Demystifying Predictive Analysis

The ability to predict future events and trends is important across industries. From weekly weather forecasts to algorithm-driven medical advances, predictive analytics is popping up more often than you might think. Here’s an overview of predictive analytics to help you start making data-driven strategies and decisions.

What is Predictive Analytics

Predictive analytics is the use of data to predict future trends and events. Use historical data to predict potential scenarios to help you make strategic decisions. Businesses use predictive analytics to find data patterns and identify risks and opportunities.

Predictive analytics is often associated with big data and data science. Businesses today are flooded with data that resides in transactional databases, device log files, images, videos, sensors, or other data sources. To gain insight, data scientists use deep learning and machine learning algorithms to find patterns and predict future events. These include linear and nonlinear regression, neural networks, support vector machines, and decision trees. Insights gained through predictive analytics can be further used within prescriptive analytics to drive actions based on predictive insights.

One predictive analysis tool is regression analysis, which allows you to determine the relationship between two variables (simple linear regression) or three or more variables (multiple regression). Relationships between variables are described as mathematical formulas that help predict outcomes when variables change.

“Regression allows us to gain insights into the structure of that relationship and provides measures of how well the data fit that relationship,” says Harvard Business School Professor Jan Hammond, who teaches the online course Business Analytics, one of the three courses that make up the Credential of Readiness (CORe) program. “Such insights can prove extremely valuable for analyzing historical trends and developing forecasts.”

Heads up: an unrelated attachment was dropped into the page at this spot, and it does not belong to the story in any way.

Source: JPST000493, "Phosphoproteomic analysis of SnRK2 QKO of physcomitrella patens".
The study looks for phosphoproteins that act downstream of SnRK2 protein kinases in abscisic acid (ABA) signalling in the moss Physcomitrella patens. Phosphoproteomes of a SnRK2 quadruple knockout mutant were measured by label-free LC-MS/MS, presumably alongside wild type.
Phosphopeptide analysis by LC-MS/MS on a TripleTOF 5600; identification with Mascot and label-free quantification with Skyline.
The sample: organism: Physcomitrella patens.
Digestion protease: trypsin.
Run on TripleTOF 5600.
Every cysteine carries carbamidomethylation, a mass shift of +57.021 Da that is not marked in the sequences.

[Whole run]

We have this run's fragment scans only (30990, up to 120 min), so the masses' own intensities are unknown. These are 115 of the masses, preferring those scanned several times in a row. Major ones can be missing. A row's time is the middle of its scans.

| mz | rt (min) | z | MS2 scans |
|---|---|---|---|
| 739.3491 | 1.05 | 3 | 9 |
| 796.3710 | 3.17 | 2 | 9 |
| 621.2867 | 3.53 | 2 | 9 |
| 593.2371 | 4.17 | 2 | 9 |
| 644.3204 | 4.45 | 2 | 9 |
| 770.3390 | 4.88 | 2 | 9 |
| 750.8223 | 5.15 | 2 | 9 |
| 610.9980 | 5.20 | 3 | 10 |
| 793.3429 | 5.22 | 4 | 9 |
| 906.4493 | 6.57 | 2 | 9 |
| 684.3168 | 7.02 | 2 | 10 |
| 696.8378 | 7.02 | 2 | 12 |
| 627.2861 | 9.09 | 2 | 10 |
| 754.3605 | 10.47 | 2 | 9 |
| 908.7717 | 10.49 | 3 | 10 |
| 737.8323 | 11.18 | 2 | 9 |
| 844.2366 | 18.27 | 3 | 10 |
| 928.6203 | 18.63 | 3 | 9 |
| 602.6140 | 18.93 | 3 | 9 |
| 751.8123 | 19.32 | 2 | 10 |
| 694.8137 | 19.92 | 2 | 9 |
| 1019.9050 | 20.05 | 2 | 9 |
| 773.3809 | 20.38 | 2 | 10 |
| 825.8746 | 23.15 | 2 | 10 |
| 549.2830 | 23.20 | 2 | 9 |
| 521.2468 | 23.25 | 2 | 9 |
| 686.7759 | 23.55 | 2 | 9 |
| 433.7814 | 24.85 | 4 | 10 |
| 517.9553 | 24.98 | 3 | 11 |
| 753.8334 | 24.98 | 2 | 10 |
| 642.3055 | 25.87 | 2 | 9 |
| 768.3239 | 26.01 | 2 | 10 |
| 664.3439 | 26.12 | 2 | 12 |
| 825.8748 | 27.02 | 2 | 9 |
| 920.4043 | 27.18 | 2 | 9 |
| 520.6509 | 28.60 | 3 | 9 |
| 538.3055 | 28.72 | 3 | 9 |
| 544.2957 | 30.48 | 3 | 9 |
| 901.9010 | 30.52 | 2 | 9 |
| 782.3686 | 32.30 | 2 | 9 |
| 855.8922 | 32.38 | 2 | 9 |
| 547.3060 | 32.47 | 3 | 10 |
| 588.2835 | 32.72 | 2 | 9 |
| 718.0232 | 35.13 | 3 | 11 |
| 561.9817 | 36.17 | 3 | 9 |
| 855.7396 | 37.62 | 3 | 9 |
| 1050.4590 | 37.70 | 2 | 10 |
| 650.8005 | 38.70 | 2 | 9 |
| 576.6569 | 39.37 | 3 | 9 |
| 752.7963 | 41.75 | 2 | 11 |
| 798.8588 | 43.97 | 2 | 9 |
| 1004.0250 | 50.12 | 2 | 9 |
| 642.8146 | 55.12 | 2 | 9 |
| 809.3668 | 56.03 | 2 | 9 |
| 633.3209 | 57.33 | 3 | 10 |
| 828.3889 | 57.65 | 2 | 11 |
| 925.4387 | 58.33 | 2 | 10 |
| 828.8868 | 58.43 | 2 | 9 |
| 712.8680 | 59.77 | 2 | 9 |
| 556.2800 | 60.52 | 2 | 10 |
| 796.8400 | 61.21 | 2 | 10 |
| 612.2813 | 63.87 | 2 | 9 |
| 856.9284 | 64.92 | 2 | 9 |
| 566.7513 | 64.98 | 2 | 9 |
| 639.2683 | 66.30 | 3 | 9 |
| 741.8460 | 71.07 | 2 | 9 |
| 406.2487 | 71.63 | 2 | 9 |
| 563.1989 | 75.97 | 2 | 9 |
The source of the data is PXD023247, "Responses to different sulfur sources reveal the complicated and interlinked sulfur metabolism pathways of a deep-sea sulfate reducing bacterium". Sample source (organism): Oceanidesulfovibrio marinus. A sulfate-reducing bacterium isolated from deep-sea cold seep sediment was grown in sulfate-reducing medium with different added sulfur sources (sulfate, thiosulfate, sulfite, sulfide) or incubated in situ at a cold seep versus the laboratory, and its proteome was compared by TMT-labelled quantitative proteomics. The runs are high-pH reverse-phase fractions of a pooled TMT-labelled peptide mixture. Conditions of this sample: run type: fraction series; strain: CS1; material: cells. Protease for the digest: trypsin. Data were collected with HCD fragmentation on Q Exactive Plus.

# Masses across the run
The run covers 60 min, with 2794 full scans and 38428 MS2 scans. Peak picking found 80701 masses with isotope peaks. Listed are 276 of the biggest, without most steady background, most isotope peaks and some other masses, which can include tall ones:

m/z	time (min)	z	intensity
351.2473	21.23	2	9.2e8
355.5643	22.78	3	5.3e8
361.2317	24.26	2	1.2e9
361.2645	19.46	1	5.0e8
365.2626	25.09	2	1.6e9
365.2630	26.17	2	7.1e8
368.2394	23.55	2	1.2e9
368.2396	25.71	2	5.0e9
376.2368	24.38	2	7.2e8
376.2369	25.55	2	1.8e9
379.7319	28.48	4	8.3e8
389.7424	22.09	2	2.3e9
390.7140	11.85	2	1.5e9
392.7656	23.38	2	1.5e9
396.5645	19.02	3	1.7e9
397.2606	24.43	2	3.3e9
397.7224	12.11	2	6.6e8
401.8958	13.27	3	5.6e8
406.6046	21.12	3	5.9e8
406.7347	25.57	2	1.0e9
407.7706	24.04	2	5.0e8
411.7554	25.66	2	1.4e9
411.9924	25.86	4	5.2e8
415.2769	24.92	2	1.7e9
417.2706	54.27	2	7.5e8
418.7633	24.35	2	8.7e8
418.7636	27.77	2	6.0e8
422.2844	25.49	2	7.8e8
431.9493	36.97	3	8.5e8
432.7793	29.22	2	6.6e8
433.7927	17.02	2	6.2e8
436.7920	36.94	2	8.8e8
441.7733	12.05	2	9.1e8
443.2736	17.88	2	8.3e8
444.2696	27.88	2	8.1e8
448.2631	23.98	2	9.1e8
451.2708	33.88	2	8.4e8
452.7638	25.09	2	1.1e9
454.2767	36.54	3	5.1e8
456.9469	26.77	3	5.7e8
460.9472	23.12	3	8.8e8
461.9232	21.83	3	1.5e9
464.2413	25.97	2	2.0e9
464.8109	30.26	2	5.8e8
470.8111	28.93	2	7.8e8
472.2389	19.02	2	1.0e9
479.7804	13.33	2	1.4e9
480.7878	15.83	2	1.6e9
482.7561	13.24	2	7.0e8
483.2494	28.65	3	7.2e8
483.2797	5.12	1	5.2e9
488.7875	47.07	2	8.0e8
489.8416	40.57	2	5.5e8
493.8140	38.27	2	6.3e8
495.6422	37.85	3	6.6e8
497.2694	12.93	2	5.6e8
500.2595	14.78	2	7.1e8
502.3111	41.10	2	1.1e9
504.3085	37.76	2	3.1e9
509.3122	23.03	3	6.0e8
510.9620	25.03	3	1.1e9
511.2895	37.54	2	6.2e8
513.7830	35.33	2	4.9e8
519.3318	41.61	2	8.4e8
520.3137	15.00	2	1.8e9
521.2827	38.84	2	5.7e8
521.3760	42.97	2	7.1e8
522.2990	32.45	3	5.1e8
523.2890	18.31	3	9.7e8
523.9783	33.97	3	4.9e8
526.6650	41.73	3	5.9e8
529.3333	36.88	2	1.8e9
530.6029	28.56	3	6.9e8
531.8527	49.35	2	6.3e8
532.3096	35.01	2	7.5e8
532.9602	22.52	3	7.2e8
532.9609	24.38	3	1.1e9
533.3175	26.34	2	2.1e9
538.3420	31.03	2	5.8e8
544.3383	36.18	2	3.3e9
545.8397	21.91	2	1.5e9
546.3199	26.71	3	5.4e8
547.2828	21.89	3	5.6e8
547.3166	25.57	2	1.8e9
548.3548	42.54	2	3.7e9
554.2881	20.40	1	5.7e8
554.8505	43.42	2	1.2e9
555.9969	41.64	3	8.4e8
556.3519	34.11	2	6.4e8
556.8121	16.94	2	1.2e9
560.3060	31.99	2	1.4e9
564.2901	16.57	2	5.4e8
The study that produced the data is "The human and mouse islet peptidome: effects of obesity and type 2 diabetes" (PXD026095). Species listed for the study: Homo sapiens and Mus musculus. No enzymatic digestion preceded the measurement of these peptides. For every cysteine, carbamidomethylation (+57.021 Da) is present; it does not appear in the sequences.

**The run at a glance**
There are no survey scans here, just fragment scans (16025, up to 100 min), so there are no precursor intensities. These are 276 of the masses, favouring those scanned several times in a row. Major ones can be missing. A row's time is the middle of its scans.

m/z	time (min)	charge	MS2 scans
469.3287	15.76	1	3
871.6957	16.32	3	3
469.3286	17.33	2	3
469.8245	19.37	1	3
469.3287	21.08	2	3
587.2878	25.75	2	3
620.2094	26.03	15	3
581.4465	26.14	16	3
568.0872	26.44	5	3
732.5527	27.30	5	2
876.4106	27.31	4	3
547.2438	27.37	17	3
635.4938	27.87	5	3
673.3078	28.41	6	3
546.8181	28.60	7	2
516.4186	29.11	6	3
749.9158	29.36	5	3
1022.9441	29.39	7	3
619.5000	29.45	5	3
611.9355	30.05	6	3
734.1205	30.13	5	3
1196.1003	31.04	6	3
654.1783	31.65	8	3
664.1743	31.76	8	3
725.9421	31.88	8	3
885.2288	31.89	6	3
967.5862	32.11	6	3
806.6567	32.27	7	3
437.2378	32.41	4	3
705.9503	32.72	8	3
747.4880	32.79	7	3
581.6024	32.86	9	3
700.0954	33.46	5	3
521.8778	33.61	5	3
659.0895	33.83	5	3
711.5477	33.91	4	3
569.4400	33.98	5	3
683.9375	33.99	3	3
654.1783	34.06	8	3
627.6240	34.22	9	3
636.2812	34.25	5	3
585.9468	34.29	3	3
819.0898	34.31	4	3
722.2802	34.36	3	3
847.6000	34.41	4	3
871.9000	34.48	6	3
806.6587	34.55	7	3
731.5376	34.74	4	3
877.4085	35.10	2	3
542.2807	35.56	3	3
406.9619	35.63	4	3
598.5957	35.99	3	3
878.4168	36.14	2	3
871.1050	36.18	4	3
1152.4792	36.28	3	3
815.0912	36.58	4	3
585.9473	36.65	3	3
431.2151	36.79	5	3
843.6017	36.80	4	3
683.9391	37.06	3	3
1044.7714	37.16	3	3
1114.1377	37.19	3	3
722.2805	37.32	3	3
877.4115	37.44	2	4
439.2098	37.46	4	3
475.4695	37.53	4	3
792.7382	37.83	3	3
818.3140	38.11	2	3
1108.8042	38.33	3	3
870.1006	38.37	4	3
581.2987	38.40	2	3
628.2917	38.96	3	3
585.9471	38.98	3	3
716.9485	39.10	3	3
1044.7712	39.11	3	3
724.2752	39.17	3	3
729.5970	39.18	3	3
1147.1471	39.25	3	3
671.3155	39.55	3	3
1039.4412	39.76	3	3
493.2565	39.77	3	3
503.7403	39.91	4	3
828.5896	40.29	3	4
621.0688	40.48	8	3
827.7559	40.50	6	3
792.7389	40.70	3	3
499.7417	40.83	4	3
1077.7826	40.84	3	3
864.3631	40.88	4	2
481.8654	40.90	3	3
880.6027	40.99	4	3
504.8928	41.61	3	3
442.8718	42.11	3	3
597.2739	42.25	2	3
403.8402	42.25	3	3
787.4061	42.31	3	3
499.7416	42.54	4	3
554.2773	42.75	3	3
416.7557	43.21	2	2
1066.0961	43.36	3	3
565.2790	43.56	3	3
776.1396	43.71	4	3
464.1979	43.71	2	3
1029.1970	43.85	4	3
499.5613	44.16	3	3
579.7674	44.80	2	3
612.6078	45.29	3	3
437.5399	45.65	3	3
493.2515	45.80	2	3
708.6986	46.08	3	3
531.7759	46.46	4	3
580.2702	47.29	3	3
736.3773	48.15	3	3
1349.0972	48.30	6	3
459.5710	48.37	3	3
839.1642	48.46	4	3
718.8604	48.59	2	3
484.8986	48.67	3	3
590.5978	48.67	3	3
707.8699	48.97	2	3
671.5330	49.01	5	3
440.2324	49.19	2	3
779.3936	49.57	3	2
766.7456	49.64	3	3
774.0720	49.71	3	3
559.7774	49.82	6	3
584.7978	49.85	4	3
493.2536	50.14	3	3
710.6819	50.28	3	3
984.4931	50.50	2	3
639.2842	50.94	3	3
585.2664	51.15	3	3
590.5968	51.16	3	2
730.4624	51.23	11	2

Forecasts help you make better decisions and develop data-driven strategies. Here are some examples of predictive analytics in action to get you started in your business.

5 EXAMPLES OF PREDICTIVE ANALYTICS IN ACTION

Finance: Forecast Future Cash Flows

Every business needs to keep financial records and predictive analytics plays a big role in predicting the future health of the business. You can use historical data from previous financial statements and industry-wide data to forecast sales, income and expenses, to help you anticipate the future to make decisions.

HBS Professor V.G. Narayanan mentions the importance of forecasting in his Financial Accounting course, which is also part of CORe: “Managers need to look ahead to plan for the future health of their business,” he said. “No matter what field you work in, there is always a lot of uncertainty in this process.”

Entertainment & Hospitality: Identifying Talent Needs

An example being studied in Business Analytics is the use of predictive analytics by casino and hotel operator Caesars Entertainment to determine the number of people required at a venue at a given time.

In the entertainment and hospitality industry, customer inflows and outflows are influenced by many factors, all of which affect the number of staff a venue or hotel needs at any one time. Overstaffing is costly, and understaffing can lead to a poor customer experience, employee overwork, and costly mistakes.